Skip to Main Content

We have a new app!

Take the Access library with you wherever you go—easy access to books, videos, images, podcasts, personalized features, and more.

Download the Access App here: iOS and Android



The endocrine system influences homeostasis of virtually every tissue. Thus, it is not unexpected that it also influences hematopoiesis. However, the effect of the endocrine disequilibrium is principally on erythropoiesis with limited impact on leukocytes, platelets and hemostasis. Thus, anemia is the most common hematopoietic abnormality in endocrine disorders and may be the first manifestation of an endocrine disorder. Erythrocytosis is less common but occurs in certain endocrine disorders. The pathophysiologic basis of the anemia is often multifactorial, but a direct influence of hormones on erythropoiesis in some instances may contribute to anemia. A decreased plasma volume in some of these disorders may mask the severity of anemia. Some endocrine disorders are associated with an impaired response to the therapeutic use of erythropoietin.

Acronyms and Abbreviations

BFU-E, burst-forming unit erythroid; CFU-E, colony forming-unit erythroid; EGLN1, gene encoding proline hydroxylase-2; EGLN2, gene encoding proline hydroxylase-1; EPAS1, gene encoding HIF2α; EPIC-Norfolk, European Prospective Investigation of Cancer-Norfolk; HIF, hypoxia-inducible factor; RTHα, resistance to THα; TH, thyroid hormone; THRA, gene encoding thyroid hormone receptor α; THRB, gene encoding thyroid hormone receptor β; TRs, thyroid hormone receptors, TRα, thyroid hormone receptor alpha; TSH, thyroid stimulating hormone.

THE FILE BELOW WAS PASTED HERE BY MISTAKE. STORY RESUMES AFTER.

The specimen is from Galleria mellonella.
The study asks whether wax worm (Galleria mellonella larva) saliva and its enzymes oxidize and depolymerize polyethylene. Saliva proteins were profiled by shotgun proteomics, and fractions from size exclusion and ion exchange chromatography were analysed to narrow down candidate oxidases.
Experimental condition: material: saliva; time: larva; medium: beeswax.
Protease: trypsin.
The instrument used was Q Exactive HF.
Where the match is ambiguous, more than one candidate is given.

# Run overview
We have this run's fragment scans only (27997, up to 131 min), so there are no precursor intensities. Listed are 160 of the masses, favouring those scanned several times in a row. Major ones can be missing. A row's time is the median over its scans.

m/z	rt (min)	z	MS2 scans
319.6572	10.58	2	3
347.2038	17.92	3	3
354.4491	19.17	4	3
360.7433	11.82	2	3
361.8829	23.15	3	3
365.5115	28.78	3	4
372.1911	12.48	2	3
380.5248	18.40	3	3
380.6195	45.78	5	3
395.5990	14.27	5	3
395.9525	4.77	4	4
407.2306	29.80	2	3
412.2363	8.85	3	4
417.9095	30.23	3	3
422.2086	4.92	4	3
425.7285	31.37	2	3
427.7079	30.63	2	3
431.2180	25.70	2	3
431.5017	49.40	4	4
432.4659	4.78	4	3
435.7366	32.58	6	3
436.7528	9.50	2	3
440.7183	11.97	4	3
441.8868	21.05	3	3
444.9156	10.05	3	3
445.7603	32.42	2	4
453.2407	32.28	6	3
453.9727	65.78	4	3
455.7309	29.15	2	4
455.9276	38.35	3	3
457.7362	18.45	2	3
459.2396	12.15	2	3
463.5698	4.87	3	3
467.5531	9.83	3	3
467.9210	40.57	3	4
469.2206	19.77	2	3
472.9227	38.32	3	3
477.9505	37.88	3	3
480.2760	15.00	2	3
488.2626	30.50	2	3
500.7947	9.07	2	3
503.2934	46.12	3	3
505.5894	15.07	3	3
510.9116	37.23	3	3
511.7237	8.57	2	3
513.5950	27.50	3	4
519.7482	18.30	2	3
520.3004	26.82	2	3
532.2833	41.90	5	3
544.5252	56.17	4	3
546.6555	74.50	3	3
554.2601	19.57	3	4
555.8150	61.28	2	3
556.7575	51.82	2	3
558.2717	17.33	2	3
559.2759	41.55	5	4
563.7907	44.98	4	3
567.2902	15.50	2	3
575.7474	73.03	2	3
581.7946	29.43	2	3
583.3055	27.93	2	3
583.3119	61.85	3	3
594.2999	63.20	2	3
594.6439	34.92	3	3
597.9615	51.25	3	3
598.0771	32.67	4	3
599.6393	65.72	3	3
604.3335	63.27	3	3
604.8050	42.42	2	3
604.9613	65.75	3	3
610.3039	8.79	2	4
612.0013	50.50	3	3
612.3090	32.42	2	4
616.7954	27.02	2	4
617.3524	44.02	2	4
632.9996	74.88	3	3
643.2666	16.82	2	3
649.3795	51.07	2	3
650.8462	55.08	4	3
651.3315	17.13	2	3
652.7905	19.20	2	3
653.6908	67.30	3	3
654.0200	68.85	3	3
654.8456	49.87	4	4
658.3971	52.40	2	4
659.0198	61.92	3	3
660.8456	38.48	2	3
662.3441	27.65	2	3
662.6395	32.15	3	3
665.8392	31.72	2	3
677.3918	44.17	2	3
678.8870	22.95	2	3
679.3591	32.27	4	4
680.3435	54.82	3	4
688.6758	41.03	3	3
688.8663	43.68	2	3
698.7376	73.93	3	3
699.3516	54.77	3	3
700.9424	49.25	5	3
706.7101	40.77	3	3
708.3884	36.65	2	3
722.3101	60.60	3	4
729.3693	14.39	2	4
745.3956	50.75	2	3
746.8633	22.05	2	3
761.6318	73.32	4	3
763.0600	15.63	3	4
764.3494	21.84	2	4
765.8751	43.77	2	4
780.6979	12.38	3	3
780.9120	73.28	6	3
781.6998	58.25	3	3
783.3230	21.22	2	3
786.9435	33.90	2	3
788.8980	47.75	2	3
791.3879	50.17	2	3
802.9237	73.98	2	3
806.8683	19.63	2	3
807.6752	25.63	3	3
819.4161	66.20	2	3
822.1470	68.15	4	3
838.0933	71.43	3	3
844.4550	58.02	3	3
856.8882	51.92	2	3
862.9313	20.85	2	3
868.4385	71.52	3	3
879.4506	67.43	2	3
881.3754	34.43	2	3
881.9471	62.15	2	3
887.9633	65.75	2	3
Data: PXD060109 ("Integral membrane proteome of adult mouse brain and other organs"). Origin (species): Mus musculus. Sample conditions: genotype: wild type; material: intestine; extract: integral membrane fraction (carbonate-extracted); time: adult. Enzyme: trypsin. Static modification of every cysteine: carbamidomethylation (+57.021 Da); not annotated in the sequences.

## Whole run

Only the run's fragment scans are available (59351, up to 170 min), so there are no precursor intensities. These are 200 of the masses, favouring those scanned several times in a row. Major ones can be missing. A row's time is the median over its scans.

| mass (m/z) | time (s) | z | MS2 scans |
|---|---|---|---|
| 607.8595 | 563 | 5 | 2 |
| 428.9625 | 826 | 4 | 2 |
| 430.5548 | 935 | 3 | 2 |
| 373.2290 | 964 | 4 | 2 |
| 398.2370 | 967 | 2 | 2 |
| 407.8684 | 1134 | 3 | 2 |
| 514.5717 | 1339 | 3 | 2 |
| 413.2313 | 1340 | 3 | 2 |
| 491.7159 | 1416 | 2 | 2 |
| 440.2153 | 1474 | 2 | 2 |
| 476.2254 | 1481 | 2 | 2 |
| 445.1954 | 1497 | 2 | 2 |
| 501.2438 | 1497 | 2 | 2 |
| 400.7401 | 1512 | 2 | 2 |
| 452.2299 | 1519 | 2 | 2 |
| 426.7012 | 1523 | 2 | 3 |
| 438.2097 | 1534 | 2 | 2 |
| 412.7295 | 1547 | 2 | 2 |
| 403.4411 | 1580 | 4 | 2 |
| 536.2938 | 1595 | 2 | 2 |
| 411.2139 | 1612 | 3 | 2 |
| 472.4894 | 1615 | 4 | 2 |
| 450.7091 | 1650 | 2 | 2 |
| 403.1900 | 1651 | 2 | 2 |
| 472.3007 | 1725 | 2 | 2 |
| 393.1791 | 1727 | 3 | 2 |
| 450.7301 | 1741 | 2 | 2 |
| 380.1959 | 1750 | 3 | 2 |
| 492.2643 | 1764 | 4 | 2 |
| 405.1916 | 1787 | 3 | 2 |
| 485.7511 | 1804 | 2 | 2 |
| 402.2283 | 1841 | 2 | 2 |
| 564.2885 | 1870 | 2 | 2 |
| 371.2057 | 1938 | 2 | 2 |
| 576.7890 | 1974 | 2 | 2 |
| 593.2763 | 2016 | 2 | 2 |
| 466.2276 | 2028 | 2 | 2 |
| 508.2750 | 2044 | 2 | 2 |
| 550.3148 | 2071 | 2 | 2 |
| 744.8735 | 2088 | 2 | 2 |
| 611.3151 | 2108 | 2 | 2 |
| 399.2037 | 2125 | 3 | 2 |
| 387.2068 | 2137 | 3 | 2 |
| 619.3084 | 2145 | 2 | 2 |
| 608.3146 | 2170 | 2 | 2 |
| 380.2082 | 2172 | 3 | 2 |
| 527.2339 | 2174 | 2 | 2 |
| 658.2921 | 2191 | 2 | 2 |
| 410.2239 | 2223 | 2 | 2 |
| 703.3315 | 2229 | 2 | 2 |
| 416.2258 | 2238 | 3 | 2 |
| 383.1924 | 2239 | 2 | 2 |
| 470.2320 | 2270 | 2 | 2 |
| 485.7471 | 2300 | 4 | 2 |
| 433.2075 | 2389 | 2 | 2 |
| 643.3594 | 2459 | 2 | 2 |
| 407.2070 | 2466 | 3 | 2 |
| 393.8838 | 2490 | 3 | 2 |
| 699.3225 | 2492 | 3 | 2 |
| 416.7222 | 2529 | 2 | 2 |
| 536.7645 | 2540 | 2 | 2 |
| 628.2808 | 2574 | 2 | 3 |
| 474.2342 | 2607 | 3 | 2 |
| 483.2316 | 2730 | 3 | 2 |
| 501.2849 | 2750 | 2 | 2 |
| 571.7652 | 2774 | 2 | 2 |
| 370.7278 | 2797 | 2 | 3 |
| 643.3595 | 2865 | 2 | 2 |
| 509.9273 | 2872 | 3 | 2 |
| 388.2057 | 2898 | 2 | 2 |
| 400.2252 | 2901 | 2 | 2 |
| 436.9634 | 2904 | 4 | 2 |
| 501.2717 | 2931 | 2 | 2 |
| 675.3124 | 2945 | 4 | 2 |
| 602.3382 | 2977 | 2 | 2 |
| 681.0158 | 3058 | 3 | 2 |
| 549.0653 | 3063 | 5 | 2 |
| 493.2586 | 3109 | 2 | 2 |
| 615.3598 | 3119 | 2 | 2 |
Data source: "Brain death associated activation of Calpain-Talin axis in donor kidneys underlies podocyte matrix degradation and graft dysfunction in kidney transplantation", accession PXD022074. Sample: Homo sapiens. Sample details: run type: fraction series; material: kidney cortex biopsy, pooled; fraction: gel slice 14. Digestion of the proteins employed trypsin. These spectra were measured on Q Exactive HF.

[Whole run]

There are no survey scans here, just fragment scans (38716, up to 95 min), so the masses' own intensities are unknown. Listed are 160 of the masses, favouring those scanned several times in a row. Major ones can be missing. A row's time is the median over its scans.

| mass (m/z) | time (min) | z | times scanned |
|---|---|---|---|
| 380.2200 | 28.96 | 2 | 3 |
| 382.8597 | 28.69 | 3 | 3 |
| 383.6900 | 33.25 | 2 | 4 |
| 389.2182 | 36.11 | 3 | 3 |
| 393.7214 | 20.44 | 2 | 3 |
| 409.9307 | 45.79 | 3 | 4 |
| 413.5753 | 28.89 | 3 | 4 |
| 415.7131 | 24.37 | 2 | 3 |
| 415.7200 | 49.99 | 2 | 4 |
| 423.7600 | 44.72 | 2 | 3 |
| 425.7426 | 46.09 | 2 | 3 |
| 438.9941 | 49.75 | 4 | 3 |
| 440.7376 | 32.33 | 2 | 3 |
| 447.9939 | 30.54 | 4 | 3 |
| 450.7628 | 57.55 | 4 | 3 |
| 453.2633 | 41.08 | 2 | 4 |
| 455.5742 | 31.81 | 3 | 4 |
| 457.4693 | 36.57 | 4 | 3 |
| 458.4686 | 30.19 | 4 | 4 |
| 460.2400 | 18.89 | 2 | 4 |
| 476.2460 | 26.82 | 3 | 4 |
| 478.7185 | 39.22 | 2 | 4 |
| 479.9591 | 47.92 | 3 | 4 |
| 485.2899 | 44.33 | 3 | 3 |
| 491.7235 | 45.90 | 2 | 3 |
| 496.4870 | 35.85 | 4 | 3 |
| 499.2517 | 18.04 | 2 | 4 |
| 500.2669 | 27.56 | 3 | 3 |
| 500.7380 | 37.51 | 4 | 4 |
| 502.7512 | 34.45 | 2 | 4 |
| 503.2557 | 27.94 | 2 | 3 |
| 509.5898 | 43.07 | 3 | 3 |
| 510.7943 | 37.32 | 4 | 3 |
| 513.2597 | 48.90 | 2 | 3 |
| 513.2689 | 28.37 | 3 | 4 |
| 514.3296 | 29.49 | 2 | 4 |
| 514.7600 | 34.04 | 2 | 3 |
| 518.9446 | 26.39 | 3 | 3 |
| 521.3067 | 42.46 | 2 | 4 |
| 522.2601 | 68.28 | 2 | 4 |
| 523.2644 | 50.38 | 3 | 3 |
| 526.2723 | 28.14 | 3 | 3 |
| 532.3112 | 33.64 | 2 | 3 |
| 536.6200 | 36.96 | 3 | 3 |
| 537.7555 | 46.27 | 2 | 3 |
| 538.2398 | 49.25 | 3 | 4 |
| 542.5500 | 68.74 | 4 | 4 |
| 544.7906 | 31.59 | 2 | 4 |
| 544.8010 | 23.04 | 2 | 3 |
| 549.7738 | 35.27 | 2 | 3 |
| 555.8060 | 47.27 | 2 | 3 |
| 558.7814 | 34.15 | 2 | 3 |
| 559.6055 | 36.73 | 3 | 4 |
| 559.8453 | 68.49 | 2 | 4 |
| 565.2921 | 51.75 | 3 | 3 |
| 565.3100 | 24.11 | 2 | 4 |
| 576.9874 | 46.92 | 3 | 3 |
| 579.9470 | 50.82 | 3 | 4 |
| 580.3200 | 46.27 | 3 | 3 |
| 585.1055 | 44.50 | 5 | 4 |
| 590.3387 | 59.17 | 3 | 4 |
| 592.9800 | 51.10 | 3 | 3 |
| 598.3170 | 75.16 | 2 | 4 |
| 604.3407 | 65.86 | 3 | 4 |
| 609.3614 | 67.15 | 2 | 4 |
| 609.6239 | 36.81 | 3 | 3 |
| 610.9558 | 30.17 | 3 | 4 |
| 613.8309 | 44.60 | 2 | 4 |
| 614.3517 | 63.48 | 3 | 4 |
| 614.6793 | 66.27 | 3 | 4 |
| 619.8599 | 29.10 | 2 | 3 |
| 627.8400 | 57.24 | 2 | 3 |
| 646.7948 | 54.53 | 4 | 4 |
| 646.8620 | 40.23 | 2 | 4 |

Anemia is a well-recognized complication of thyroidectomy1 and is associated with hypo- and hyperthyroidism and subclinical thyroid dysfunction. However, the exact frequency of anemia, as well as any causative relationship between thyroid dysfunction and anemia, are not defined.2–5 In a retrospective review of 412 patients, anemia defined as a hemoglobin less than 130 g/L in men and less than 120 g/L in women was present in 57% of patients with hypothyroidism and 41% of those with hyperthyroidism.2 Another study found anemia in 43% of an overt group of patients with hypothyroid and 39% in a set of subclinical patients with hypothyroid; however, 26% of the control group also had anemia.3 A cohort population–based study conducted by the European Prospective Investigation into Cancer-Norfolk (EPIC-Norfolk) of more than 8000 participants, which excluded patients with anemia attributed to chronic kidney disease, inflammation, or iron deficiency, found the highest prevalence of anemia in overt hyperthyroidism (14.6%) compared with 7.7% in overt hypothyroidism and no increase in anemia in those with subclinical hypo- or hyperthyroidism.4 A subsequent meta-analysis of individual participant data from 16 cohorts (including the EPIC-Norfolk study) found an increased risk of anemia in all categories of abnormal thyroid status compared with euthyroid participants.5 The odds ratio was 1.84 for overt hypothyroidism, 1.69 for overt hyperthyroidism, 1.21 for subclinical hypothyroidism, and 1.27 for subclinical hyperthyroidism.


The anemia in hypothyroidism has been described variably as normocytic, macrocytic, or microcytic1; coexisting deficiencies of iron, cobalamin (vitamin B12), and folate (Chaps. 42 and 44) may explain ...

Pop-up div Successfully Displayed

This div only appears when the trigger link is hovered over. Otherwise it is hidden from view.